Student perspectives on going home for the holidays
Guerrero and his grandfathers enjoy each other's company during a Christmas family get-together.

Student perspectives on going home for the holidays

Students are neck-deep in finals, which leaves many of them fantasizing about returning home for the holidays. Returning home conjures up childhood memories of family get-togethers, making the holiday season one filled with nostalgia. The Catalyst talked to a few students about their holiday plans as they prepare to return to their hometowns.

Third-year Marena Long is from Telford, Tennessee. Telford is a relatively small town, with a population of approximately 600 people.  Long lives on a farm with her family and her grandparents are her neighbors.

“For Thanksgiving, my friend and I run a race in Johnson City called the ‘Turkey Trot’ and it’s a 5K,” Long said. “We run three miles in the cold and we get a little medal and a t-shirt.”

Preparing the food for Thanksgiving was a family affair for Long.

“We weren’t allowed to eat a huge breakfast or lunch because of all the food we would eat at dinner,” Long said. “We do the whole turkey, dressing, cranberry sauce shabang. If there’s not pumpkin pie, then people would riot.”

Music plays a significant role as well in Long’s family celebrations.

“My mom plays songs on the piano and I have cousins that are pretty good at the guitar and can sing, so we all sit and listen to them,” Long said. “It’s always really country Christmas music, but I’d say music is a [big part of Christmas] for us.”

Third-year Annabelle Wilson grew up in the small town of Dade City, which is just north of Tampa. 

“I was born in Tampa, but I moved to Dade City in kindergarten,” Wilson said. “We moved into a small house that was supposed to be temporary, but it’s the same house that we live in fourteen years later.”

Wilson described her neighborhood as very close-knit, explaining that she knows all her neighbors well after fourteen years.

“I’ve always been called a ‘city girl’ by my friends because my road is paved,” Wilson said. “I live really close to one of the few stoplights in town, so I’m the city girl. All of my friends live in the backwoods and on farms with dirt roads. It was sort of special that I was able to have neighbors near me when all of my friends lived acres apart.”

Wilson spoke fondly of holidays. Her family usually travels to her grandparents’ house for Thanksgiving and to Nashville, Tennessee for Christmas and New Years Day.  

“For Christmas, we skedaddle,” Wilson said. “We do not stay and I’m really glad about that because I hate warm Christmases. We wake up really early and do a small family Christmas with just my immediate family and then we go to my grandma’s house. She is our only relative in Dade City so we eat brunch with her.  From there, we go to the airport and head to Nashville.”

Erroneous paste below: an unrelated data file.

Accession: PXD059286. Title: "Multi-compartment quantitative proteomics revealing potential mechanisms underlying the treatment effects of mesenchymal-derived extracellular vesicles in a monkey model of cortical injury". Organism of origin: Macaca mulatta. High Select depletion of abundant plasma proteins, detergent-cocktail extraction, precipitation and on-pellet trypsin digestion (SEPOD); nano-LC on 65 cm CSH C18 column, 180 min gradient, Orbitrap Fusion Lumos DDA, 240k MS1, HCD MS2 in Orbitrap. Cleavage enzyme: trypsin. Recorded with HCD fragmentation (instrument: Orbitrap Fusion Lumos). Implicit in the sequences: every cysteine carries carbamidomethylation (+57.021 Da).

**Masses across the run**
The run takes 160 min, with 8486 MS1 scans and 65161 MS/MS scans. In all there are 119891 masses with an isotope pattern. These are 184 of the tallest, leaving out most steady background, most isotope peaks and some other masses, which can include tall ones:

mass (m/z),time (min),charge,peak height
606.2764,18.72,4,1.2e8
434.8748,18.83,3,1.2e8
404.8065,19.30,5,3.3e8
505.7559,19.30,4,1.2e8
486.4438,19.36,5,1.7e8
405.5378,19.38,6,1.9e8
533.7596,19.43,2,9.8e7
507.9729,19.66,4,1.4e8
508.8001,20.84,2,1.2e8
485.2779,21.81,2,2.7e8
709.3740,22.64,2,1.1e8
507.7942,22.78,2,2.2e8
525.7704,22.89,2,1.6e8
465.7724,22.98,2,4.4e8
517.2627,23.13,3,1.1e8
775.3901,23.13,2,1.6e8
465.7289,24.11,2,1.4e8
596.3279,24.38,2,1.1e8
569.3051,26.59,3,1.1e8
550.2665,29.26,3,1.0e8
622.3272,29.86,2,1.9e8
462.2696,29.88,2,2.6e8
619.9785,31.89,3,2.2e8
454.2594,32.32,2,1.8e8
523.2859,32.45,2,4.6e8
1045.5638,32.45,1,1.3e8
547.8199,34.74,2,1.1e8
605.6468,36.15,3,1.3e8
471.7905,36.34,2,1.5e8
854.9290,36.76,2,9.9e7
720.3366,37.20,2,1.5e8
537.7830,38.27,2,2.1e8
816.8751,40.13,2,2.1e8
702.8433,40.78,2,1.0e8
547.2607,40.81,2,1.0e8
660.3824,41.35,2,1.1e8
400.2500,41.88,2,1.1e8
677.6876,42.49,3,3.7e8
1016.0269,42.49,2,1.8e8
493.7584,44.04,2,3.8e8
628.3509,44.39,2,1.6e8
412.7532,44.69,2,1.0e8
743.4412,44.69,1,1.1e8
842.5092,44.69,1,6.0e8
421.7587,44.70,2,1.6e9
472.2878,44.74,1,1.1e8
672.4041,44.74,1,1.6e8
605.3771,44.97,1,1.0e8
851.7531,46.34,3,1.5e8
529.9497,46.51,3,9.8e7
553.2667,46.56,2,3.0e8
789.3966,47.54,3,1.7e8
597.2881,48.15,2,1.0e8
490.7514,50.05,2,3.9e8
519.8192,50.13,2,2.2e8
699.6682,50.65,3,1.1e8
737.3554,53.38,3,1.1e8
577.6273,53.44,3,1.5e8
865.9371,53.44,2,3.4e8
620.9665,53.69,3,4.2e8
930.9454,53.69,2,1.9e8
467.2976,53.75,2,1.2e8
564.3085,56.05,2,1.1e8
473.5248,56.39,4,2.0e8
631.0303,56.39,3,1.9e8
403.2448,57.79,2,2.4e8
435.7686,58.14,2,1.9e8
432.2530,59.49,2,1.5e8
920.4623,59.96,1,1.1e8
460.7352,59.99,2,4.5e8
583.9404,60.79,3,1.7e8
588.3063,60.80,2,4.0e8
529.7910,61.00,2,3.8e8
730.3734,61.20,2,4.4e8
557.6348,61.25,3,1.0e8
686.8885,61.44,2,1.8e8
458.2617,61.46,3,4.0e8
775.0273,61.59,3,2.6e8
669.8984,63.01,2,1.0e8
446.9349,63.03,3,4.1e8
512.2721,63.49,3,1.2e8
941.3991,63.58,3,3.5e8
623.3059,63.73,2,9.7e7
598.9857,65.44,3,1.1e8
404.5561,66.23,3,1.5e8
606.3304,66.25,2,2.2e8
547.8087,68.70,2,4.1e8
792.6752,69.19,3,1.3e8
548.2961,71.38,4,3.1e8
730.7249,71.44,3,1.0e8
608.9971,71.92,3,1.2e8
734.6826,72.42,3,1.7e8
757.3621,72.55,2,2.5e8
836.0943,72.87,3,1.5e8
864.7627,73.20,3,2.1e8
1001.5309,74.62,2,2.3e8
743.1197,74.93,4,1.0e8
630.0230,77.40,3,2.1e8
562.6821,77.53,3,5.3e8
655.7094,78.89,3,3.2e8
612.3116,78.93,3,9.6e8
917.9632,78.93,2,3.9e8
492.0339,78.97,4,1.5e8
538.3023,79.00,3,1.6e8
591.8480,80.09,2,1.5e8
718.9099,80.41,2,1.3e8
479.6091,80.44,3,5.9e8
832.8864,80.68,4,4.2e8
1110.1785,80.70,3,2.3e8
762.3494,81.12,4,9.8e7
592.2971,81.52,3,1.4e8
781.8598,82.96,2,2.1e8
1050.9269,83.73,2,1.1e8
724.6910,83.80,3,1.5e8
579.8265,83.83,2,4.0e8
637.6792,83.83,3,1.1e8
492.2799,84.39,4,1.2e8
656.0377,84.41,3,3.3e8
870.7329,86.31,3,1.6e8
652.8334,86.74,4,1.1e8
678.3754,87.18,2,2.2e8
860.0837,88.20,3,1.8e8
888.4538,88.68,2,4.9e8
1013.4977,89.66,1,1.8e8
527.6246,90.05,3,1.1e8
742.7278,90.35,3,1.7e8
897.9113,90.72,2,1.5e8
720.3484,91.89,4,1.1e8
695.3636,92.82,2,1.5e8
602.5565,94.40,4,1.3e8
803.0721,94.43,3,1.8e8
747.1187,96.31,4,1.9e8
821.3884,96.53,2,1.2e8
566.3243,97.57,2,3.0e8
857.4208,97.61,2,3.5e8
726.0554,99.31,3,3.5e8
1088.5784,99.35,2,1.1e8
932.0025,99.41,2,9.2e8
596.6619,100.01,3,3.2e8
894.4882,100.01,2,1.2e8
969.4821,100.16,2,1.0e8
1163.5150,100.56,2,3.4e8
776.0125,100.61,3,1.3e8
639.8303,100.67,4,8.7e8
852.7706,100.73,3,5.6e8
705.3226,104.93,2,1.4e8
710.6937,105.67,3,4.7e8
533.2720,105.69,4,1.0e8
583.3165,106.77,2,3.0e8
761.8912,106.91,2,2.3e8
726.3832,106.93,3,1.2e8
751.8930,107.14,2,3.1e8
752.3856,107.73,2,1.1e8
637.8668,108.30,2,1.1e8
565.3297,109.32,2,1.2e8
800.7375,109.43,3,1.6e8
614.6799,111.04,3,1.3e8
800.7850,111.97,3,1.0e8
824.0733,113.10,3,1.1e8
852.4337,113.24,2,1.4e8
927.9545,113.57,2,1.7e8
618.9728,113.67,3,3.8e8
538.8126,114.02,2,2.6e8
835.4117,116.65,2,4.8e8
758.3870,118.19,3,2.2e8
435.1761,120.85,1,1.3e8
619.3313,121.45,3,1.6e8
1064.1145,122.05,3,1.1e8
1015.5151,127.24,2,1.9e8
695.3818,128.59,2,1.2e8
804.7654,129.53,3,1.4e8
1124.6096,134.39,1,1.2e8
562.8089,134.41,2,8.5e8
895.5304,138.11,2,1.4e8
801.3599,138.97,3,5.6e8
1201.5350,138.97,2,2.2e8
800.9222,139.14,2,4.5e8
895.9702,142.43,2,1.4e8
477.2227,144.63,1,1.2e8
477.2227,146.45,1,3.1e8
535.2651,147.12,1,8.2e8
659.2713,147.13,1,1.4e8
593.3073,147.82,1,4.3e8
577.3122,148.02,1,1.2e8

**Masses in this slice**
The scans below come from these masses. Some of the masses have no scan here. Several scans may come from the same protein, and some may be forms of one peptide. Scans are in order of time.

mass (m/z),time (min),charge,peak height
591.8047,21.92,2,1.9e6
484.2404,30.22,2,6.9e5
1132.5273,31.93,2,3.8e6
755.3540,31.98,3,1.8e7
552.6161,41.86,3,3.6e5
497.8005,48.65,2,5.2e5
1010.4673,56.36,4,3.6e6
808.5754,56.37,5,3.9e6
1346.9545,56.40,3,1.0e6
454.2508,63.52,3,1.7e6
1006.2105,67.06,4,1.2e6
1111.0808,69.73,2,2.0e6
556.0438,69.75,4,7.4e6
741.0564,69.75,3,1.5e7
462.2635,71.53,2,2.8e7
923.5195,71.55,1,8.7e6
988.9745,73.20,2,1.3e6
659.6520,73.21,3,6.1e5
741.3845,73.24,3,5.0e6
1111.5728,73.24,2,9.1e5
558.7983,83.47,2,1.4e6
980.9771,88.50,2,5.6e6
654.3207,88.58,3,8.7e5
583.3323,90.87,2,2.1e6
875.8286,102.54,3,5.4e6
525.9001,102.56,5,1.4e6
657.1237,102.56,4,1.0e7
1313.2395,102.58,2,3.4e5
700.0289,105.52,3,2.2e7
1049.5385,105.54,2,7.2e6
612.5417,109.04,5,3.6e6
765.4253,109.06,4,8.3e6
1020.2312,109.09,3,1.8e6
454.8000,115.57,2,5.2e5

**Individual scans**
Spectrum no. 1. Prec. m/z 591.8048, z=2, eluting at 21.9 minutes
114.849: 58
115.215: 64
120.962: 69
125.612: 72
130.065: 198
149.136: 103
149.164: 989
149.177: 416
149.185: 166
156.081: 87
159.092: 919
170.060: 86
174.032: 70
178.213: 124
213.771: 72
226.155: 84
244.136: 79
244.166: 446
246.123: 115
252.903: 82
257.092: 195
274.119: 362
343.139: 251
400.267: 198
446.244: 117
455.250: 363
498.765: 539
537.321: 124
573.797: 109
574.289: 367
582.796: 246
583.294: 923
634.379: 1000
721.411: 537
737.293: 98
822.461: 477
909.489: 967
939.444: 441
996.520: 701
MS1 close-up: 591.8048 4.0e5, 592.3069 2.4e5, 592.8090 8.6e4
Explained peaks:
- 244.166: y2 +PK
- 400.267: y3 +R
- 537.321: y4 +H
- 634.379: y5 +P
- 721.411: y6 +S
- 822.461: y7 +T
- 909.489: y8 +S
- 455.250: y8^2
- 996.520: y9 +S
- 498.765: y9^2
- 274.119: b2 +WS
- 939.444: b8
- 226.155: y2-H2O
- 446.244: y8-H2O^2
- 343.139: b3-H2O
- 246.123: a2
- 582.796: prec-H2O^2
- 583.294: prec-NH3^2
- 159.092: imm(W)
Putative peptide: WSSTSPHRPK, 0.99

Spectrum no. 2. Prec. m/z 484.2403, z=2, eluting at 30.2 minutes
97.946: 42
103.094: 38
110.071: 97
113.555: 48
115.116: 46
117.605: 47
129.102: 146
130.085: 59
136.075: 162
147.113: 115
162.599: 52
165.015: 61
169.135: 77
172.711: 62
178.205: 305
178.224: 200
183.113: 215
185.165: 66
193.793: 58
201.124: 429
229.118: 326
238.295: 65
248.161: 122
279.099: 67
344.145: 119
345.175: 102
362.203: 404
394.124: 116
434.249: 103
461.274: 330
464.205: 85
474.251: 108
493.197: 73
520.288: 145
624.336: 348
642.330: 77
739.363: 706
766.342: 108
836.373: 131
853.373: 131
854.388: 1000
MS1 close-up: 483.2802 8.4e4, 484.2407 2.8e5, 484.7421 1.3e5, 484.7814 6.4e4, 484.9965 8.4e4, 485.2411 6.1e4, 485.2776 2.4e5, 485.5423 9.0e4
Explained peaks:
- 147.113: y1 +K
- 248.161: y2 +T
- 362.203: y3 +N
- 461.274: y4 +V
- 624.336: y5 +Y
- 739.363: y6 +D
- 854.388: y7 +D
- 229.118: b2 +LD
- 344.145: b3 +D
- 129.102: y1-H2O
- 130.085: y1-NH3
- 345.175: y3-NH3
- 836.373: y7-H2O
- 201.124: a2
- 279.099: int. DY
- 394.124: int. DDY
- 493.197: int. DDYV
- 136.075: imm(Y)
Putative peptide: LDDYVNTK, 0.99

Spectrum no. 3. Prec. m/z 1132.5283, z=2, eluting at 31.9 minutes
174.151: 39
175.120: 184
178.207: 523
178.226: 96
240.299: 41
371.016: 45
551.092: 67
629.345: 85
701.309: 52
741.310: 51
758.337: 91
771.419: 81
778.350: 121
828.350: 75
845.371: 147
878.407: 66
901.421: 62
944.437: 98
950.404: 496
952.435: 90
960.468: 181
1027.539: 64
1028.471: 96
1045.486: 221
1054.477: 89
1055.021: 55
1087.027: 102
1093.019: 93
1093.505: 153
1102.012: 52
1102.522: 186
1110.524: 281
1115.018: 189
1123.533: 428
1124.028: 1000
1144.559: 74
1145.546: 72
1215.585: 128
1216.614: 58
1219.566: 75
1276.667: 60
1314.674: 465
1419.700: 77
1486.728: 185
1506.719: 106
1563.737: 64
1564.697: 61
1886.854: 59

Wilson described downtown Dade City’s elaborate Christmas decorations.  The town hangs lights and the stores are adorned with decorations.

“The major event is Church Street Christmas,” Wilson said. “On the weekend before Christmas, people go all out and all the houses on that street decorate to the max. People set up hot chocolate stands and there are church choir performances.”

Third-year Omar Guerrero grew up in Santo Domingo, the capital city of the Dominican Republic.  

“[My childhood] was pretty good,” Guerrero said. “I used to go to the countryside a lot because my family has a farm in the south. I used to spend a lot of time there eating mangos and things like that.”

Guerrero also spent a couple years living with his father in Miami during elementary school.

“We lived in Doral, which is a suburban area of Miami,” Guerrero said. “It was way different than Santo Domingo. I played outside a lot and rode my bike all over Doral and I went trick-or-treating for the first time in Doral, which was so fun.”

This year, Guerrero is planning on going to Miami for Thanksgiving, where his sisters will travel from Santo Domingo to spend the holiday with their father. 

“[Thanksgiving] wasn’t really a big deal growing up, but as I’ve gotten older my mom has started doing Thanksgiving dinners,” Guerrero said. “I have to give a speech every year and say prayers sometimes.”

This will be one of the first Thanksgivings that Guerrero will not spend in Santo Domingo. Guerrero plans on going back to Santo Domingo for Christmas break.

“I really like [Christmas in the Dominican Republic],” Guerrero said. “I used to go to my grandfather’s house and we had the whole family there. My grandfather had a really big house, which was cool for us because I always lived in a city apartment. We got to play on the patio and go upstairs and run around.”

Guerrero has not had as many chances to be with his family as he has gotten older, as he is in Sarasota, his father is in Miami, his mother is in Santo Domingo and his sister is studying in Spain. Holidays provide a time where the members of his family are able to come together.

“It’s just nice being with family,” Guerrero said. “That’s something that I haven’t really gotten to do since I’ve become older because my family is spread out. We eat a lot, too. We have the standard Christmas foods, except with rice and beans.”

Guerrero spoke about the differences between Santo Domingo and Sarasota.

“When I’m here in Sarasota, I don’t really celebrate Christmas,” Guerrero said. “People here aren’t very Christmas-y. I feel that in order for me to have Christmas, I need to go home.  When I go home, I’m with my family and my friends from high school, so it’s very different.”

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